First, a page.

Katie Wilson told about 40 supporters at the Plattsburgh Brewing Company on Tuesday night to fight for her in the general election.
“Right now, what everyone has to do is work like hell to make sure that Tedra Cobb in our next congresswoman,” she said.
Cobb said Martz, Nelson and Wilson all called her personally to wish her well.
Importance of TV ads
Ratigan issued a statement with one sentence congratulating Cobb on her win. However, he also took a veiled shot at her in remarks to the Adirondack Daily Enterprise.
“There’s a disproportionate influence in the television ad buy, which creates a disproportionate difference … where not necessarily the best or most qualified candidate wins, but the candidate that spends the most money on television wins, which is certainly what happened in this particular instance here,” he said. “Her victory speaks to the power of television more than it speaks to the power of her candidacy.”
Cobb spent $170,000 on television production and advertising to spread her message, according to Campaign Manager Mike Szustak.
Cobb defended that use of resources.
“TV plays a part in that it’s a really huge district. People need to know who I am, why I’m running and what I’m going to do for them as a representative,” she said.
Cobb said relying on volunteers helped conserve money. Her campaign has about $40,000 left in its coffers.
Views on turnout mixed
Wilson was disappointed in the low voter turnout.
“We need to make sure we get more people engaged,” she said.
Despite the competitive five-way primary, about 15 percent of the roughly 128,000 registered Democrats in the district turned out to vote, according to an analysis of the machine counts and absentee ballots already returned. Ballots are accepted through July 3 as long as they are postmarked by June 25.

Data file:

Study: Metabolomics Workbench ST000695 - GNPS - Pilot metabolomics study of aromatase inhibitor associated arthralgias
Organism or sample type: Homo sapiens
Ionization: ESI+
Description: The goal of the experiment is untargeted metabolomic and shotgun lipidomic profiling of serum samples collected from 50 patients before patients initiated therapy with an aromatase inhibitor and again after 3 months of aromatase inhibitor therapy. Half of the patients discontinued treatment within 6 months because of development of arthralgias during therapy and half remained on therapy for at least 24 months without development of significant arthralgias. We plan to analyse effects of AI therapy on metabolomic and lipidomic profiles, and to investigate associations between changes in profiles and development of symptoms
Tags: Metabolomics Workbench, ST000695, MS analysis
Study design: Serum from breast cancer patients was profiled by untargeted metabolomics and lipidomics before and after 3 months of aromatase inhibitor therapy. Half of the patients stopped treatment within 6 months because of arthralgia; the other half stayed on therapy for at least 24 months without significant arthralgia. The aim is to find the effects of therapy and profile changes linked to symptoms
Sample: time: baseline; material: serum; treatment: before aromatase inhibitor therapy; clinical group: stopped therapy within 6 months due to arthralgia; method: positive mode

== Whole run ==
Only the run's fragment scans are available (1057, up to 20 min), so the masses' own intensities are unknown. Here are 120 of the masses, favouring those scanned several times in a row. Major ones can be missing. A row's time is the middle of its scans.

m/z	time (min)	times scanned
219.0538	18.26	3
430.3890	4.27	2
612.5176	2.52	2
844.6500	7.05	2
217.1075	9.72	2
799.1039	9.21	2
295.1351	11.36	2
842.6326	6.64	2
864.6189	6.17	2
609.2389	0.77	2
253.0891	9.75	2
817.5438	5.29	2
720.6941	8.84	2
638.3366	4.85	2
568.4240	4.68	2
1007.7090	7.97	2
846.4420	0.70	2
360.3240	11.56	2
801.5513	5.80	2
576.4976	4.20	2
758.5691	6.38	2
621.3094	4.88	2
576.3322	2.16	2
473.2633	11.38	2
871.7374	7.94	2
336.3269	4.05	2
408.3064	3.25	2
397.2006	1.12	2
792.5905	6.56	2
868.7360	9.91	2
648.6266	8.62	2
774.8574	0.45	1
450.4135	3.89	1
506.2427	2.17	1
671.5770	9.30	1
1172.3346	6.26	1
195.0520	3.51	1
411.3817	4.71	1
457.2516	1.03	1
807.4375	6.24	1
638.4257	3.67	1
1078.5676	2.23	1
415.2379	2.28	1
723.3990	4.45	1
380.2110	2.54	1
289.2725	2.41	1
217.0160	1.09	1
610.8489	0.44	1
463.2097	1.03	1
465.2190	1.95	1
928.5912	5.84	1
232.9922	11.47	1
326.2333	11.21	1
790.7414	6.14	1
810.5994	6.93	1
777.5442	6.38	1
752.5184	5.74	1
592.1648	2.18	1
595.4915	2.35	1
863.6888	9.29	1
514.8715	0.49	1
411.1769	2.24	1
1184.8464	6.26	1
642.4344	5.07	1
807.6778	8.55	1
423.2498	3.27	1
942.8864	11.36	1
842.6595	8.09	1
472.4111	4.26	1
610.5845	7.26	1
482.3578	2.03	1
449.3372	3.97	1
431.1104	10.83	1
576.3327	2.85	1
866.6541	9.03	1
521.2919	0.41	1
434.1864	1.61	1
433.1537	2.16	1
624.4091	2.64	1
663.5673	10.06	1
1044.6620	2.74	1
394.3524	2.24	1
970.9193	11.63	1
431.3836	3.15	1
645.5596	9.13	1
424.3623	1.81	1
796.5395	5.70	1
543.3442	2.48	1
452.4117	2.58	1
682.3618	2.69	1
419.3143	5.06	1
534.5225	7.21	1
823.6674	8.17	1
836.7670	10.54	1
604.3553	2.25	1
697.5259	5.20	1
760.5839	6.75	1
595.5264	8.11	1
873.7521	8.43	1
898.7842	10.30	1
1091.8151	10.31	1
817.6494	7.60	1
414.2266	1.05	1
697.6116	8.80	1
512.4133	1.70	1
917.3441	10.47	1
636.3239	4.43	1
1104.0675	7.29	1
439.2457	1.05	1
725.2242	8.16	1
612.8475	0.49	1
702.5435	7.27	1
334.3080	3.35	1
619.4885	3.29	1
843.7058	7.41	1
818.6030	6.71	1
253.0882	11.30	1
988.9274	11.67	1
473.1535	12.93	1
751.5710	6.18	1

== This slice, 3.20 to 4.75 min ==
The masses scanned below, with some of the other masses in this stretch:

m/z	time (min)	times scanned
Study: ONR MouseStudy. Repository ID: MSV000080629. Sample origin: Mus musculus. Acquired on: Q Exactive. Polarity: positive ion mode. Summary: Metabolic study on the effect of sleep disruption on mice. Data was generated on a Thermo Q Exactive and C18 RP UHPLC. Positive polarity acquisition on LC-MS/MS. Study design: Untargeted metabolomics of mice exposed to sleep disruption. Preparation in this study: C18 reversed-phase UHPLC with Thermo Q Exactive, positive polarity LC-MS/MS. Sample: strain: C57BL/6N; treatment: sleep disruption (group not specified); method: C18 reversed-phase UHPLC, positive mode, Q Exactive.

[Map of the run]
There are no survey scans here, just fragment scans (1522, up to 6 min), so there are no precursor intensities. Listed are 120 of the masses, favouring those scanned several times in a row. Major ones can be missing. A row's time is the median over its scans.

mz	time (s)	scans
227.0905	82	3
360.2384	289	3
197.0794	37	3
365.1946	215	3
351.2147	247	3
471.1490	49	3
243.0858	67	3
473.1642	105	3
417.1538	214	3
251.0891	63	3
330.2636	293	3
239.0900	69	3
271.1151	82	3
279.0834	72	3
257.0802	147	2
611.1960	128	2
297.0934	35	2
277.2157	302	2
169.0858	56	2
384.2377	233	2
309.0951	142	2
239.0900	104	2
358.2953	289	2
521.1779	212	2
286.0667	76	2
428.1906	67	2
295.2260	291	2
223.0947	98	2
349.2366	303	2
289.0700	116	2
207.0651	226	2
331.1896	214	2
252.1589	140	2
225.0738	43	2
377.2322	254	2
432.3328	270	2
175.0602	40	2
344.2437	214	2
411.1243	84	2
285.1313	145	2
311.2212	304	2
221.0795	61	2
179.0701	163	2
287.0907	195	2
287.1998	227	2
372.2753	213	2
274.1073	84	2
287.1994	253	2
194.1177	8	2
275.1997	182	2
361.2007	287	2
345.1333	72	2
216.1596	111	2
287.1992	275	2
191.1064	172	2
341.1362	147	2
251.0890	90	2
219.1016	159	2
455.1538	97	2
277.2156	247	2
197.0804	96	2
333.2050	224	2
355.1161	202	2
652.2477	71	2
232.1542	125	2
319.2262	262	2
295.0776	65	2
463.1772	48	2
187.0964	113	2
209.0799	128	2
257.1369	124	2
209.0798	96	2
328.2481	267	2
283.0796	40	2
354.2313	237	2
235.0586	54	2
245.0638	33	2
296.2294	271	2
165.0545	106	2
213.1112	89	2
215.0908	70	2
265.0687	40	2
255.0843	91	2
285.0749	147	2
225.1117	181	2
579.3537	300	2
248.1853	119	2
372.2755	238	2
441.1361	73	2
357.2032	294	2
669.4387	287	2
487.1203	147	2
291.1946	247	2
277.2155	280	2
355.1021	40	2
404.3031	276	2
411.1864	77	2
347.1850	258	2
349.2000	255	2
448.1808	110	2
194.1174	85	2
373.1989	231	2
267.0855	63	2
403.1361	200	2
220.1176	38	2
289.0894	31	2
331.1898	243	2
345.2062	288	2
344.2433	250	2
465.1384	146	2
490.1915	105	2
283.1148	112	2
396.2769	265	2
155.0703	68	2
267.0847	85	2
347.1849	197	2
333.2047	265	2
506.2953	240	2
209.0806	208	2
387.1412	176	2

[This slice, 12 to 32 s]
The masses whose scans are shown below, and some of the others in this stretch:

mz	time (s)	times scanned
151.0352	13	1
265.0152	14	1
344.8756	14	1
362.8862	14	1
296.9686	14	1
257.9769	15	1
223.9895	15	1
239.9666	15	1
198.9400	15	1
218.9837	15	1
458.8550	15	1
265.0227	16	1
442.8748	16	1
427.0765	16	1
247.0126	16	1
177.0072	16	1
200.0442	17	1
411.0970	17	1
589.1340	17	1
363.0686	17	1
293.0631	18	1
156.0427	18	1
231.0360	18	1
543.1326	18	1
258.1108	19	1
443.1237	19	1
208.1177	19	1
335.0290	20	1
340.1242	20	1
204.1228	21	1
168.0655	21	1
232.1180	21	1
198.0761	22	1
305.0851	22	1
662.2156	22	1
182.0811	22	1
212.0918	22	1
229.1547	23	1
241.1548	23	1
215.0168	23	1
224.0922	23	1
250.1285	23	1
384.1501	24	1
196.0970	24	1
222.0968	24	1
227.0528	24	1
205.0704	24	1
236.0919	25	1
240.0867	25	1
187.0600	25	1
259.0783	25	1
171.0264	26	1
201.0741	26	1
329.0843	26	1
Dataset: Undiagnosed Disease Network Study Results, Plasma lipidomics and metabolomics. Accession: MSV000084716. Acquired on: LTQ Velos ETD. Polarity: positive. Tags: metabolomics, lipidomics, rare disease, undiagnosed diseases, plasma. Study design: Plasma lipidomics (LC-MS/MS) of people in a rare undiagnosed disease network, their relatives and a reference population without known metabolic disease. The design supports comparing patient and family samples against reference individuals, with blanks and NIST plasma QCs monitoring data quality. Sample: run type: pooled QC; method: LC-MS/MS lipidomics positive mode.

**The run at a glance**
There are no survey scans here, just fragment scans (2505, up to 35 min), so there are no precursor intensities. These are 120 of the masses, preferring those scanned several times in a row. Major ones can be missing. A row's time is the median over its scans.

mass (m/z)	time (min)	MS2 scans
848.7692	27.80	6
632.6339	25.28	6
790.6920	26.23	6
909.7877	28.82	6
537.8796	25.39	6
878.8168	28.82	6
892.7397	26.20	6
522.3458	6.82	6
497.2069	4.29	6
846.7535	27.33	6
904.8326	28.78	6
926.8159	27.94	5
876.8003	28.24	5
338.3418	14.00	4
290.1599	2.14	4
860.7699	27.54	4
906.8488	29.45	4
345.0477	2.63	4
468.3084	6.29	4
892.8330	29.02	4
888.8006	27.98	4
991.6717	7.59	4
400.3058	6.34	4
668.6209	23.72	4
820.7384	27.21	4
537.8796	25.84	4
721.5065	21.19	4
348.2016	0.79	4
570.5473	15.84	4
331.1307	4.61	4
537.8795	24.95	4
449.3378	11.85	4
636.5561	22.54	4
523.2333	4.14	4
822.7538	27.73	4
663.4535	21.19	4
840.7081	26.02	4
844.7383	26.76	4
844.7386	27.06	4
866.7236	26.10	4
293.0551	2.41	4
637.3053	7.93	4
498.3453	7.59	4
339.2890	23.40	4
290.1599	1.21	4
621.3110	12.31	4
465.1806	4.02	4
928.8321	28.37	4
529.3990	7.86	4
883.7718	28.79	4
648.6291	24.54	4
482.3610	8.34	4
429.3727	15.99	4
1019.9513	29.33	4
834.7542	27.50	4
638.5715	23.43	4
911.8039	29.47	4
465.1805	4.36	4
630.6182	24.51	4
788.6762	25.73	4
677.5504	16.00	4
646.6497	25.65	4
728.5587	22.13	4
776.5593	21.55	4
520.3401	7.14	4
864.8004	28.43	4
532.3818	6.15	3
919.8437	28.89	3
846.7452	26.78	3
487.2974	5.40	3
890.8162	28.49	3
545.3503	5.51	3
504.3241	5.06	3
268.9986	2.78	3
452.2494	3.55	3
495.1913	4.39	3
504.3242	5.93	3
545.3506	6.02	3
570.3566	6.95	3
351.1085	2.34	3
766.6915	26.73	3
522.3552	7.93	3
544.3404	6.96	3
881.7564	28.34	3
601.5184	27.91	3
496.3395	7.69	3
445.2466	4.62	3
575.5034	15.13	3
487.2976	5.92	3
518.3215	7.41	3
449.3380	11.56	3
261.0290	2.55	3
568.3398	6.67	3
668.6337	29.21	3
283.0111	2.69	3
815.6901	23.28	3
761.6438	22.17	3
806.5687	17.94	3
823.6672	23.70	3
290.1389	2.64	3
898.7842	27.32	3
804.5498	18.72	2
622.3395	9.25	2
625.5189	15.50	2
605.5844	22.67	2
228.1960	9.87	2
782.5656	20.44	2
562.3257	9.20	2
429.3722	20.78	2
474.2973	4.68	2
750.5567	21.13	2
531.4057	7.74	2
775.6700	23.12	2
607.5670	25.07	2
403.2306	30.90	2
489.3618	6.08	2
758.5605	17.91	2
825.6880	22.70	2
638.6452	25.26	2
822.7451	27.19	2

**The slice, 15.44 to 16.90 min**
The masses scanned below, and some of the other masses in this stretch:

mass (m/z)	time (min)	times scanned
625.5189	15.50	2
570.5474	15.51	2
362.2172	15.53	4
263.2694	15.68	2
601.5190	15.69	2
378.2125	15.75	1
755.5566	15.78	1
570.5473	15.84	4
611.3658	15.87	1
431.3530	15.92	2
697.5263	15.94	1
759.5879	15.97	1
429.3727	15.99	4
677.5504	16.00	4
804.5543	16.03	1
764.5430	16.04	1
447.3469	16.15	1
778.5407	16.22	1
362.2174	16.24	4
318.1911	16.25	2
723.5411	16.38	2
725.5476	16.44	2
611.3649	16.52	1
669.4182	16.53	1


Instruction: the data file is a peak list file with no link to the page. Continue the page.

The Democrats have not had a primary for this seat in recent memory, so it is difficult to get a sense of how this turnout compares to the general election. About 15 percent of registered Republicans in the district voted in the 2014 primary, which featured Stefanik and Matt Doheny. Stefanik was making her first bid for office, and Doheny had been the Republican’s 2012 nominee for the seat — then held by U.S. Rep. Bill Owens. Only about 7.5 percent of Republicans turned out for a 2012 primary featuring Doheny and Kellie Greene.
Nelson said he thought the turnout was pretty good.
“Depending on how many absentees come in, we might touch 20,000, which is far beyond expectations,” he said.
Martz said the turnout made her feel hopeful about the general election.